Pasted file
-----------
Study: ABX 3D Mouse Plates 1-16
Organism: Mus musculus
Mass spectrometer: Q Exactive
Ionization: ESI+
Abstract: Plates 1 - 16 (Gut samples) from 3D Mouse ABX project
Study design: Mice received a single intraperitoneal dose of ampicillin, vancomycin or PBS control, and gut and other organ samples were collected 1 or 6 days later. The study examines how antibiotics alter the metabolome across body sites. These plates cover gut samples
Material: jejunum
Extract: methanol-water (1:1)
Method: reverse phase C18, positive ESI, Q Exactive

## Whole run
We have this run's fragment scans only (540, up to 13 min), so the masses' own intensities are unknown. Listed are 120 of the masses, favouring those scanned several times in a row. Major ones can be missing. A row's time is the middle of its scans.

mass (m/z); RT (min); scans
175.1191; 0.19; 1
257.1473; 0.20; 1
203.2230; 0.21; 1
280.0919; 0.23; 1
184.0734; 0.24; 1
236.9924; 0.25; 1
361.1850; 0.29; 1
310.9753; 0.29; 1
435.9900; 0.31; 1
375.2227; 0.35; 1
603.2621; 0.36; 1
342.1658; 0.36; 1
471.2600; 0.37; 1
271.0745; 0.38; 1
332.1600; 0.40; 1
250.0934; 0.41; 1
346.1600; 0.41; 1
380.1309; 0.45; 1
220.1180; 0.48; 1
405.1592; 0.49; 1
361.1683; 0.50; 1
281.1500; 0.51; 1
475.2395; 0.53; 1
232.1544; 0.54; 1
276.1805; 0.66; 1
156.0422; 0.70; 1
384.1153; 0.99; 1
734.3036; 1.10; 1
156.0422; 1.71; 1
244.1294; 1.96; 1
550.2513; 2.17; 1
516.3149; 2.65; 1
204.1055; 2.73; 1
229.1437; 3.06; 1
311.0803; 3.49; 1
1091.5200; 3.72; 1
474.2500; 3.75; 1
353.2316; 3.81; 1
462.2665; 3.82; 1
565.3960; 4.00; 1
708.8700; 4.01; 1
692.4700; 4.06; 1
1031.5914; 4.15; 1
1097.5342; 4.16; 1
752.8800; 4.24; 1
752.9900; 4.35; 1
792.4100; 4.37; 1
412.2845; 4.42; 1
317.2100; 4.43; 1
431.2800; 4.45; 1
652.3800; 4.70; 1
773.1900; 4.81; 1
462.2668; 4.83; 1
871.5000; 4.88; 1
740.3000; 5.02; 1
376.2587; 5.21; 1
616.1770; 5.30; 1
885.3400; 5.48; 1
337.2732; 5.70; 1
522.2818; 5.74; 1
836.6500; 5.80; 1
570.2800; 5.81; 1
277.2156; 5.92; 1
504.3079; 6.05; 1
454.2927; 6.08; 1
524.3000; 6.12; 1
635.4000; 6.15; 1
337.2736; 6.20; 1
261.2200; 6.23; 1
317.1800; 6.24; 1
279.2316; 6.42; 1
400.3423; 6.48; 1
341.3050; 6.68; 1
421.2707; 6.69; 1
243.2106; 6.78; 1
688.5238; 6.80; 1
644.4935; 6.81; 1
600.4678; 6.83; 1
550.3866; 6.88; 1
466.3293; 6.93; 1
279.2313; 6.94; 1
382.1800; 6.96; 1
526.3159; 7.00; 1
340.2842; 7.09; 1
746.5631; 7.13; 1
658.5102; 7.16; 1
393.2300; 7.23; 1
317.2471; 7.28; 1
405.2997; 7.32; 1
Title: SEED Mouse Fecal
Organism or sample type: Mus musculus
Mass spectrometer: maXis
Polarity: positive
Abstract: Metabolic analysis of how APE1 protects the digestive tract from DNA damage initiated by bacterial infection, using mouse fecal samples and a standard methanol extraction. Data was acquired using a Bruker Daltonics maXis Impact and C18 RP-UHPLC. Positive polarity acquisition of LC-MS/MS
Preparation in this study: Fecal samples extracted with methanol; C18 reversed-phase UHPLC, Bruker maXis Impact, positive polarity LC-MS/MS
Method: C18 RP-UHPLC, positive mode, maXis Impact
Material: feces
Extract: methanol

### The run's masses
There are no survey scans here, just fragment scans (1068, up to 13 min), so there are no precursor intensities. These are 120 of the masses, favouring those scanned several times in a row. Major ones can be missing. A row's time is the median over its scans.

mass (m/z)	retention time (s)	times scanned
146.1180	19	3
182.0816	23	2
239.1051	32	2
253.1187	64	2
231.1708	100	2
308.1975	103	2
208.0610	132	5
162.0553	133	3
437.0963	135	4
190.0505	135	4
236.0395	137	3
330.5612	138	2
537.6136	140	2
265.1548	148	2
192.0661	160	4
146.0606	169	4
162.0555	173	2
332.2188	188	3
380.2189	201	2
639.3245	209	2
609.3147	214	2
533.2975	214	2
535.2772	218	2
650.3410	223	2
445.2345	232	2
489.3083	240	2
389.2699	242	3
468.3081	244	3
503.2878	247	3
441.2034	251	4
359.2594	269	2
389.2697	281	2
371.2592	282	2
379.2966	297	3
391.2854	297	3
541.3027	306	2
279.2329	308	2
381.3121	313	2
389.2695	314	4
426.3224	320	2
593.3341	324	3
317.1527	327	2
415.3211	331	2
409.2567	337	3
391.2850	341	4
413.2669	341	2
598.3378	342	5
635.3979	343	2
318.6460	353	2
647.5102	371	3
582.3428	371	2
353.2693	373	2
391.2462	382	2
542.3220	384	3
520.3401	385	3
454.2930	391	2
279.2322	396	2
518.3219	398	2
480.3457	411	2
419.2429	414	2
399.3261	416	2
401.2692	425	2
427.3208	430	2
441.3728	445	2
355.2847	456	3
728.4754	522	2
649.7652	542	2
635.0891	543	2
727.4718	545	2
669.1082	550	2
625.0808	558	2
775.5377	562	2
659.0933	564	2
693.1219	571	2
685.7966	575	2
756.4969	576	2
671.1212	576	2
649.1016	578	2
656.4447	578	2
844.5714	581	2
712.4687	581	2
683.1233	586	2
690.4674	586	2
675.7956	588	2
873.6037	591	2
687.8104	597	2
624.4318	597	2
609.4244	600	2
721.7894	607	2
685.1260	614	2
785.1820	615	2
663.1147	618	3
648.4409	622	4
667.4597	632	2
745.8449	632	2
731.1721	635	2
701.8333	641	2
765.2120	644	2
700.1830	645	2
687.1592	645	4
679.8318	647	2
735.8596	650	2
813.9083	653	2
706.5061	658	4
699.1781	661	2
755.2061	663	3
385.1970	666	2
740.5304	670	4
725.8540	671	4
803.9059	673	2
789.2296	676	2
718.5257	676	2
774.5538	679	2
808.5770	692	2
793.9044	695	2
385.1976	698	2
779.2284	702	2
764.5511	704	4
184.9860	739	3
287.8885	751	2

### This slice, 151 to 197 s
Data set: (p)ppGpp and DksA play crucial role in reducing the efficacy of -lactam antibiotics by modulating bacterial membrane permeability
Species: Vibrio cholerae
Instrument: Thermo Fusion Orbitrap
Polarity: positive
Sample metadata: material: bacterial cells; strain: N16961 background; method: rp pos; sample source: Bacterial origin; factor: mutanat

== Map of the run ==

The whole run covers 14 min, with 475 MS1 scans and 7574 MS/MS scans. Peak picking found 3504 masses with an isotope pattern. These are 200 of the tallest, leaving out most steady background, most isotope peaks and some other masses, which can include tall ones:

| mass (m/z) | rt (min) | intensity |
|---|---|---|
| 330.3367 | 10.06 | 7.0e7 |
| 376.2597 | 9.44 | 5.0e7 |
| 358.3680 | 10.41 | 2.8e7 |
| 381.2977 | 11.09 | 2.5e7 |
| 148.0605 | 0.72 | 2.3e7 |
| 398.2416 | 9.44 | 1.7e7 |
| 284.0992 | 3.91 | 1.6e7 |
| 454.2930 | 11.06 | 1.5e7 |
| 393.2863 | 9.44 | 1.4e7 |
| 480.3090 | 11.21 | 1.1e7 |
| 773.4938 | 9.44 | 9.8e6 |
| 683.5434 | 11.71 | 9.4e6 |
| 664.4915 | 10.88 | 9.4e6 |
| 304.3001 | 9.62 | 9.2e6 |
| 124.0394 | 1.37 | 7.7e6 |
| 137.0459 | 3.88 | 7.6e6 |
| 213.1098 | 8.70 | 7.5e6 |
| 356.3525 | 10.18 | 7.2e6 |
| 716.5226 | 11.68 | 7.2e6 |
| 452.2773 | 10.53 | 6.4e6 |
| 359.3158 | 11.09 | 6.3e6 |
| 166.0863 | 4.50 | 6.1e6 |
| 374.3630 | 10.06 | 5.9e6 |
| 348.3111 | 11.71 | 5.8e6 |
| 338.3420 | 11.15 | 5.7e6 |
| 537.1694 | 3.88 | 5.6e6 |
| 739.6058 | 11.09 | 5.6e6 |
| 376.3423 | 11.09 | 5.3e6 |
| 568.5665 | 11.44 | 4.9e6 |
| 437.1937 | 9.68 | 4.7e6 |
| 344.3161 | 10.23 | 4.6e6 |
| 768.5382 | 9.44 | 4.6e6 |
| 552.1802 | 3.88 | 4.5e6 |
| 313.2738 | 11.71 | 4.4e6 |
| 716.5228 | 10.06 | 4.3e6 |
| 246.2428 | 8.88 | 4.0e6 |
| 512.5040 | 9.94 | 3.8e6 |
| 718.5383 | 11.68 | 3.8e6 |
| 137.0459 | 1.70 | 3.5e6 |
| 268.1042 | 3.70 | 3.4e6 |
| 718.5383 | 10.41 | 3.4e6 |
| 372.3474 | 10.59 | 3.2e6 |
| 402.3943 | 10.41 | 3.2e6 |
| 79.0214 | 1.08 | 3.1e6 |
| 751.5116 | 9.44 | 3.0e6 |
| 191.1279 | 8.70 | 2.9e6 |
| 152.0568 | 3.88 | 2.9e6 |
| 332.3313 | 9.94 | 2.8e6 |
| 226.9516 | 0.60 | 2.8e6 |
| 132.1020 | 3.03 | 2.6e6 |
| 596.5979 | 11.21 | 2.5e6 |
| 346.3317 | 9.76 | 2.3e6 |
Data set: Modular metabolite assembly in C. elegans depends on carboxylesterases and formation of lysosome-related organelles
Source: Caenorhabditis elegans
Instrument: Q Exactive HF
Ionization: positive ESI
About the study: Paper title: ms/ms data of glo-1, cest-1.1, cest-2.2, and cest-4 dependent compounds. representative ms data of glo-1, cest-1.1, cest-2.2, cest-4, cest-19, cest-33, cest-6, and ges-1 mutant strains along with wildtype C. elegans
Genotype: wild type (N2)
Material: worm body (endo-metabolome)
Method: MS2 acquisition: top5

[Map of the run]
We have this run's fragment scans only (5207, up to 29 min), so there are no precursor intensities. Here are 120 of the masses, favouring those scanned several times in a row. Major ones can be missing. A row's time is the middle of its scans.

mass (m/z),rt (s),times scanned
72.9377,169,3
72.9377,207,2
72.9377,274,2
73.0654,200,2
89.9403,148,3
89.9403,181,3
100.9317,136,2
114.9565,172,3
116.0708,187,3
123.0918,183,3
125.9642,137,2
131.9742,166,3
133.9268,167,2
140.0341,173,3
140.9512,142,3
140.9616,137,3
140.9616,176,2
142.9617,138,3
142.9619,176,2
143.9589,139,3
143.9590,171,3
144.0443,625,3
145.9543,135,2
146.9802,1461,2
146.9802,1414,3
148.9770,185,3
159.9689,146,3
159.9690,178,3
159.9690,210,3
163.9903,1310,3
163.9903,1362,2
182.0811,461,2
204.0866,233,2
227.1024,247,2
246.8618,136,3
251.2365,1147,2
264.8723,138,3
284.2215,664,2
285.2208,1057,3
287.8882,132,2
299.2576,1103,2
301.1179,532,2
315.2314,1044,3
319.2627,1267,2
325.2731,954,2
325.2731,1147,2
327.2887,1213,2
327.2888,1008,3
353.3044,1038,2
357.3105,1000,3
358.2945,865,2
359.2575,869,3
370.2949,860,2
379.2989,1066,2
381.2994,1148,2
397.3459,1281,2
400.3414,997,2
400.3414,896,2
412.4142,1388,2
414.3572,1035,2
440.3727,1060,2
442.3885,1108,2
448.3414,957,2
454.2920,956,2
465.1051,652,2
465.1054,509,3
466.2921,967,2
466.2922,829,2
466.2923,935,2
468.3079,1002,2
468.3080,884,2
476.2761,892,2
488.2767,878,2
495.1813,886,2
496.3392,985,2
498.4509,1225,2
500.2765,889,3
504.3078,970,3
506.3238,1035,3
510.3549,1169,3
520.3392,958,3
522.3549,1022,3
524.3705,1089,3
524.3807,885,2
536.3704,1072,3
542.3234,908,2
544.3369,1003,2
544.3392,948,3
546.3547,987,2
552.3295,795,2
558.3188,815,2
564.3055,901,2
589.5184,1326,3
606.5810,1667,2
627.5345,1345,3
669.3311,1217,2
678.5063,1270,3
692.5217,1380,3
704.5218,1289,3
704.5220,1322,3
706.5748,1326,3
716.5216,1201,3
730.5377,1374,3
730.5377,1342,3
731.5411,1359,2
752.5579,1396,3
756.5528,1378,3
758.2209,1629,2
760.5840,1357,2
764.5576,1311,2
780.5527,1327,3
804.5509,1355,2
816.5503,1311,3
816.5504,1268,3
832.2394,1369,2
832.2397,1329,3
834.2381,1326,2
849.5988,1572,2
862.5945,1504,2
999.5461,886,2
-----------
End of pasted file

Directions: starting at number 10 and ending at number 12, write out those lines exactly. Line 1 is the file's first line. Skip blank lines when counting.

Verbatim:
## Whole run
We have this run's fragment scans only (540, up to 13 min), so the masses' own intensities are unknown. Listed are 120 of the masses, favouring those scanned several times in a row. Major ones can be missing. A row's time is the middle of its scans.

mass (m/z); RT (min); scans